Few activities are as rewarding or as difficult to master as wildlife photography.
For hours of waiting in the brush, a wildlife photographer may be repaid with only a glimpse of her subject and a few seconds to snap a photo – all while ensuring the photo is well lit, in focus, and aesthetically pleasing.
Wildlife photographers Connie and David Emerson of the Kingwood Photo Club know the struggles and rewards of wildlife photography better than most. The couple has photographed wildlife since the 1990s and mentored other photographers for more than a decade. Since retiring, they have traveled all over the world, from Africa to Asia, capturing photos of exotic birds, lions, and tigers. They also judge the annual Jesse H. Jones Park & Nature Center photo contest and plan to host a photography workshop at the park in August.
“Wildlife photography may seem intimidating, especially for beginners, but there’s no better way to improve your skills,” said Connie Emerson. “You never know what you’ll find.”
To help other aspiring wildlife photographers refine their skills, we created a list of the Emersons’ top tips below.
Photographers can spend hours fiddling with composition, lighting, and focus. But it’s also important that they know their subject when capturing wildlife – and that requires practice.
“Start with squirrels,” said Connie. “Squirrels are something that will run if you’re not careful. You have to learn about the habitat of the animal you’re trying to capture and how to approach them.”
She encourages aspiring photographers to visit their local parks to capture ducks, birds, and dogs before moving on to more exotic animals at the zoo.
“The zoo is a great place to practice,” she said. “Even though they are in a cage, they’re still moving. Try to track them and figure out where they’re going. You’ll want to find the best light to get that glint in their eye.”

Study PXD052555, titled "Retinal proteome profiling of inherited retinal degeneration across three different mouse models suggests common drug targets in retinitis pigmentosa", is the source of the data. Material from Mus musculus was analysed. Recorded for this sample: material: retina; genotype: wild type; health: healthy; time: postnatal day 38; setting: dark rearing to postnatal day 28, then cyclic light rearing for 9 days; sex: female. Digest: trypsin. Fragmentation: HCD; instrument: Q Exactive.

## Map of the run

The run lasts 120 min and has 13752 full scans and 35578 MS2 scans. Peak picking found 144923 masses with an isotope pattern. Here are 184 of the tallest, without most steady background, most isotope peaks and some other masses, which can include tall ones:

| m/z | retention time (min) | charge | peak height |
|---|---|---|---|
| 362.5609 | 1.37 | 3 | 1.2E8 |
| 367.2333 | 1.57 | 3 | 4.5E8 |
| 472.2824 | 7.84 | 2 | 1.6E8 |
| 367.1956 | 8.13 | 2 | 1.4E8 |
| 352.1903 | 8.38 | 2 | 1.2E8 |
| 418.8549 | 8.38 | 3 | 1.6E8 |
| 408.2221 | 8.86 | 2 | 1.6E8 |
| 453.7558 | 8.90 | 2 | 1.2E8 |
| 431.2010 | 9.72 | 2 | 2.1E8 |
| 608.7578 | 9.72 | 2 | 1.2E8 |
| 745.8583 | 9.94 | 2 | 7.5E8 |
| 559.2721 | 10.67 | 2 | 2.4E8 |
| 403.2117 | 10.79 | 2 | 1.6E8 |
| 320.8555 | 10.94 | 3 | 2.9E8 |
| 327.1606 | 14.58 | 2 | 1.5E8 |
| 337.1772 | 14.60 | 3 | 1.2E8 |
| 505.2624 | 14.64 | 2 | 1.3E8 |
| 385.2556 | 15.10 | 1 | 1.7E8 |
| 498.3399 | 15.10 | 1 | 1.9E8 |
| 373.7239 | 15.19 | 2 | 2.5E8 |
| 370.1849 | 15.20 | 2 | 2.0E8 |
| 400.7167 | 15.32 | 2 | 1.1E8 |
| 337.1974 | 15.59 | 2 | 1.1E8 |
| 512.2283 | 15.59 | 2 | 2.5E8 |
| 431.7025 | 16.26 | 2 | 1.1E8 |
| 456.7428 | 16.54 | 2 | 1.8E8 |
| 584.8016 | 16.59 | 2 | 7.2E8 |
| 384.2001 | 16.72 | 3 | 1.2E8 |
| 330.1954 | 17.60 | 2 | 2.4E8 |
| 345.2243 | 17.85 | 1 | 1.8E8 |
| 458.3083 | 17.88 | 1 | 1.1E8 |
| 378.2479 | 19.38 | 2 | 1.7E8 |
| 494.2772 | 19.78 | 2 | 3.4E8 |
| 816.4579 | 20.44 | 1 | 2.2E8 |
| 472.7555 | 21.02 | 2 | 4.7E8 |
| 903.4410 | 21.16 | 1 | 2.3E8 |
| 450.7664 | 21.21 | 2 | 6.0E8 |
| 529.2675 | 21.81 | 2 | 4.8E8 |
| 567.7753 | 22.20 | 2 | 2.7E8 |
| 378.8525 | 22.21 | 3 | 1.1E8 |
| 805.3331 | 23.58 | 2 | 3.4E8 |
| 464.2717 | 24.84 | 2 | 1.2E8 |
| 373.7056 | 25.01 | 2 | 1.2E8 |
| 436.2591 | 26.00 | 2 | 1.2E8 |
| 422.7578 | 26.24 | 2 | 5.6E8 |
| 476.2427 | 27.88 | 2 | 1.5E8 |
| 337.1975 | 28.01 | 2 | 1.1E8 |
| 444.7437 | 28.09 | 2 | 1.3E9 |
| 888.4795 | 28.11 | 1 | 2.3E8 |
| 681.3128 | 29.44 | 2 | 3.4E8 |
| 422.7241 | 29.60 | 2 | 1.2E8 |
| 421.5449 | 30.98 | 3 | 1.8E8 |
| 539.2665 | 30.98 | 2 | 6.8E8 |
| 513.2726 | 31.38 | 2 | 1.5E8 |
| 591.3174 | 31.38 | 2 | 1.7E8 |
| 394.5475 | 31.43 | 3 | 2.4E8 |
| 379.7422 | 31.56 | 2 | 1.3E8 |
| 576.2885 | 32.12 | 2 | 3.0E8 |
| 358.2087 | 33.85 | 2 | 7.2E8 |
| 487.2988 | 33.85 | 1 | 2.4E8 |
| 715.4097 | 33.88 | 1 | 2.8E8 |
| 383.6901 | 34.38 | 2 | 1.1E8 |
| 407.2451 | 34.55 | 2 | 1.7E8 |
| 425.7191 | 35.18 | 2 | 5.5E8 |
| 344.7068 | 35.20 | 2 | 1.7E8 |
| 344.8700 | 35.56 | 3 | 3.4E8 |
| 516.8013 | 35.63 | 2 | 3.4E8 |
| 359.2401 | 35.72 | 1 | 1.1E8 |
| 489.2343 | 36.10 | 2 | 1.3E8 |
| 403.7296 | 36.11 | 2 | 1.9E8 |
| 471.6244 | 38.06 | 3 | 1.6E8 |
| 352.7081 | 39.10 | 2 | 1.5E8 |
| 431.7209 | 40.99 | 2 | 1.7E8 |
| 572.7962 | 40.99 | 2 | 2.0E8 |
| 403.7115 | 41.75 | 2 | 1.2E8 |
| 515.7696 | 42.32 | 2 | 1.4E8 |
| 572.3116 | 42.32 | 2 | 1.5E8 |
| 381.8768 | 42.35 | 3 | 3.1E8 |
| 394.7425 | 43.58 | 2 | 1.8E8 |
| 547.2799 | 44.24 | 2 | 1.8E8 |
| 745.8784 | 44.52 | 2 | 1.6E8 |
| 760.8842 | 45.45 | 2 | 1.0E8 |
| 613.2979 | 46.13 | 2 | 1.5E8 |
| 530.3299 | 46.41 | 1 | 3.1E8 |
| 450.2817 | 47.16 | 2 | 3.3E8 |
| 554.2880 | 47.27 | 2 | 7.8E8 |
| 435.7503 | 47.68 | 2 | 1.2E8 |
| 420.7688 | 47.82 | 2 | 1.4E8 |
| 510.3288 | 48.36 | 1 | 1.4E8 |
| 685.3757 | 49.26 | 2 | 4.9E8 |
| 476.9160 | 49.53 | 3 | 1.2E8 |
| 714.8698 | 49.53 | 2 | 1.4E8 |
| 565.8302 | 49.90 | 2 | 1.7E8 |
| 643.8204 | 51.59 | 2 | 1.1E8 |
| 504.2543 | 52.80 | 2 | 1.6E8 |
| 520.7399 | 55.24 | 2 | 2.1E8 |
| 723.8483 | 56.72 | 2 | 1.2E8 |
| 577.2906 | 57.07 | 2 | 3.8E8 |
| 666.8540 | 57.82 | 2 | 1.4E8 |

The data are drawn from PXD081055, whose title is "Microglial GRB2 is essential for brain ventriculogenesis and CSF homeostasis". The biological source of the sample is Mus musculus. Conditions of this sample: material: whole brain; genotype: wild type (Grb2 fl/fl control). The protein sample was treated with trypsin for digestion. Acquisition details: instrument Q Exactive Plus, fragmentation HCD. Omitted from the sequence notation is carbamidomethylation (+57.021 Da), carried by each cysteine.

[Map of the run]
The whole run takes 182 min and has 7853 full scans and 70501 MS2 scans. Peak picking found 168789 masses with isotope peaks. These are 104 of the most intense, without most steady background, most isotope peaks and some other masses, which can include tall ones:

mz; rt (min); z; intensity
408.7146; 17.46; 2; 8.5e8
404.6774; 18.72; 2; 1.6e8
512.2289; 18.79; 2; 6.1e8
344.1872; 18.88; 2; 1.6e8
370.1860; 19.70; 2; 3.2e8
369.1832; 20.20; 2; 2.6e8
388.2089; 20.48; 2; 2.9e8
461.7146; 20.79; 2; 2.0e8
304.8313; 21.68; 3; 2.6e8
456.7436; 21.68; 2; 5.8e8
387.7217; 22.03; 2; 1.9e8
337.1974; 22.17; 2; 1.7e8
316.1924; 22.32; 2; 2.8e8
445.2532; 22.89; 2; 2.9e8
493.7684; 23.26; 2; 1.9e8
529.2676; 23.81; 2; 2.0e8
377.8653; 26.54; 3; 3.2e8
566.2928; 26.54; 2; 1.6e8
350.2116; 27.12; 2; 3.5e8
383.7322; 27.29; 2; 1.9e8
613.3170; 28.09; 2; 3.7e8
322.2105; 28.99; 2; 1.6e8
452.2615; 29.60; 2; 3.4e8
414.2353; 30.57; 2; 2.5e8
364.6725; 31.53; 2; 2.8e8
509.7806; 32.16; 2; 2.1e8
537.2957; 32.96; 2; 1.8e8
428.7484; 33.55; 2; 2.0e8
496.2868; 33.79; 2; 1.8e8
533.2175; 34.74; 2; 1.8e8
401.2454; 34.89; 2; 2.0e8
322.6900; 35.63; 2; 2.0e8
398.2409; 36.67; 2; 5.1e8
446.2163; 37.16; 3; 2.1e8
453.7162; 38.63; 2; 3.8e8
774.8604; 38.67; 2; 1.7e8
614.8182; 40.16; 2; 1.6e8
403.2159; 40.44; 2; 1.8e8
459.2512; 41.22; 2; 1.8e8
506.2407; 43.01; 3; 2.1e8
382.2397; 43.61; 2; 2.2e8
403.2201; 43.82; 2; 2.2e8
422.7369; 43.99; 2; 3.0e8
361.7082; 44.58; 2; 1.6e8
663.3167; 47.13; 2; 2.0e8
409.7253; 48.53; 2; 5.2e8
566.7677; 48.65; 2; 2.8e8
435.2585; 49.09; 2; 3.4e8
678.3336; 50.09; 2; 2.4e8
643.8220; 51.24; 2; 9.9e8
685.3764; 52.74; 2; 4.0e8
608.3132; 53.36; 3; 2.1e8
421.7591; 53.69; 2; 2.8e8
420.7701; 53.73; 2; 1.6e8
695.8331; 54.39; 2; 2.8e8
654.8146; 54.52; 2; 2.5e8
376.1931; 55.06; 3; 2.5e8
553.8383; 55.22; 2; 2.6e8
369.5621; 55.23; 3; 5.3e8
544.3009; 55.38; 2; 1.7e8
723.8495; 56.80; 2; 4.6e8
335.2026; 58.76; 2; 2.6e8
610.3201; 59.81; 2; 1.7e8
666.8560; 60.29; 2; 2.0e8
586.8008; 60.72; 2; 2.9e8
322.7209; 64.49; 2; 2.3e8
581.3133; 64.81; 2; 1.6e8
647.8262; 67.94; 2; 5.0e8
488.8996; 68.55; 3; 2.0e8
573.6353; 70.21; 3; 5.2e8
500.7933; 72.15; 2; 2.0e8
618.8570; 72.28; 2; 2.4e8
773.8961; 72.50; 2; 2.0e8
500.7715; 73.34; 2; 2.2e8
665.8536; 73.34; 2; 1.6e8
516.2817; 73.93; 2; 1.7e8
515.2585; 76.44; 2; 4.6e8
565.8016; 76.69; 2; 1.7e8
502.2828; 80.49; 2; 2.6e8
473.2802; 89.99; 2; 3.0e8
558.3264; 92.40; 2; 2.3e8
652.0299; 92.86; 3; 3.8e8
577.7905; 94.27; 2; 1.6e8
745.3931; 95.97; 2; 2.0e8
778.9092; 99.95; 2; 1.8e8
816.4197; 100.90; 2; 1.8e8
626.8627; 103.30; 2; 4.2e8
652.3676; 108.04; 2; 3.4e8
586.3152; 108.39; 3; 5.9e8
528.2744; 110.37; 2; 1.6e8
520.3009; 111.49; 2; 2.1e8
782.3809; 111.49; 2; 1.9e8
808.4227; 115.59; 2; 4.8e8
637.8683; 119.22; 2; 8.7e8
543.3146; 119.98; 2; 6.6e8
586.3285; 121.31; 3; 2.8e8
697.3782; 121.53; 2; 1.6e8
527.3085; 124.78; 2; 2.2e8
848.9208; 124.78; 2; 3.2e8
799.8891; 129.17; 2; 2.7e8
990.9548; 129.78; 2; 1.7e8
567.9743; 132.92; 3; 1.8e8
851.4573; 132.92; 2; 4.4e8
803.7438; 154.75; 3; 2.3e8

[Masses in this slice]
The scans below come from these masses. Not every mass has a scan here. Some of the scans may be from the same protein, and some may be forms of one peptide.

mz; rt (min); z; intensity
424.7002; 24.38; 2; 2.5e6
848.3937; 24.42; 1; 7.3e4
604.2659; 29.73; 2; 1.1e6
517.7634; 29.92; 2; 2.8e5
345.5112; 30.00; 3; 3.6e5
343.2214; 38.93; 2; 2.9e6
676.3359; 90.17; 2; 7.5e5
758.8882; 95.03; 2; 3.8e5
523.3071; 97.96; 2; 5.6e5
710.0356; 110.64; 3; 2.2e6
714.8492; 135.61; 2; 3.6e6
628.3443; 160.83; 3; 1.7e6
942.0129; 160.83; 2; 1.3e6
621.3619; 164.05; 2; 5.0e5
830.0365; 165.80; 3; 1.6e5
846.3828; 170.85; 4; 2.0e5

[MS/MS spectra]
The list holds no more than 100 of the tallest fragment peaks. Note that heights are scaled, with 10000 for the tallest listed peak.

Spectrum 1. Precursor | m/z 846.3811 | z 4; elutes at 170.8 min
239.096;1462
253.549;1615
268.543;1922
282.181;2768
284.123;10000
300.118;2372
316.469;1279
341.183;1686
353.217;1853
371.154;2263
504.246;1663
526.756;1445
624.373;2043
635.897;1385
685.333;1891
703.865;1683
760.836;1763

The Gulf Coast region also offers some of the best birding opportunities in the region. While bird photography can be difficult, those up to the challenge will find an almost endless supply of birds at Jones Park, Anahuac National Wildlife Refuge, Brazos Bend State Park, and almost any natural area in Galveston.
“Galveston is great for sandhill cranes, raptors, and coyotes,” said David Emerson. “Go during the spring migration in April. You’ll see birds that you can’t see at any other time of year.”
Bird calls fill forests, coastal prairies, and marshes while signaling the beginning and the end of the day. Photographers who wake with the birds are treated to an abundance of wildlife, but those who hit the trails later in the day usually aren’t so lucky.
“You have to work around the animal’s schedule to be successful,” said David. “The best times to photograph wildlife are from sunrise to 10 a.m. and from 3 p.m. to sunset. You’ll hardly find any animals out around midday.”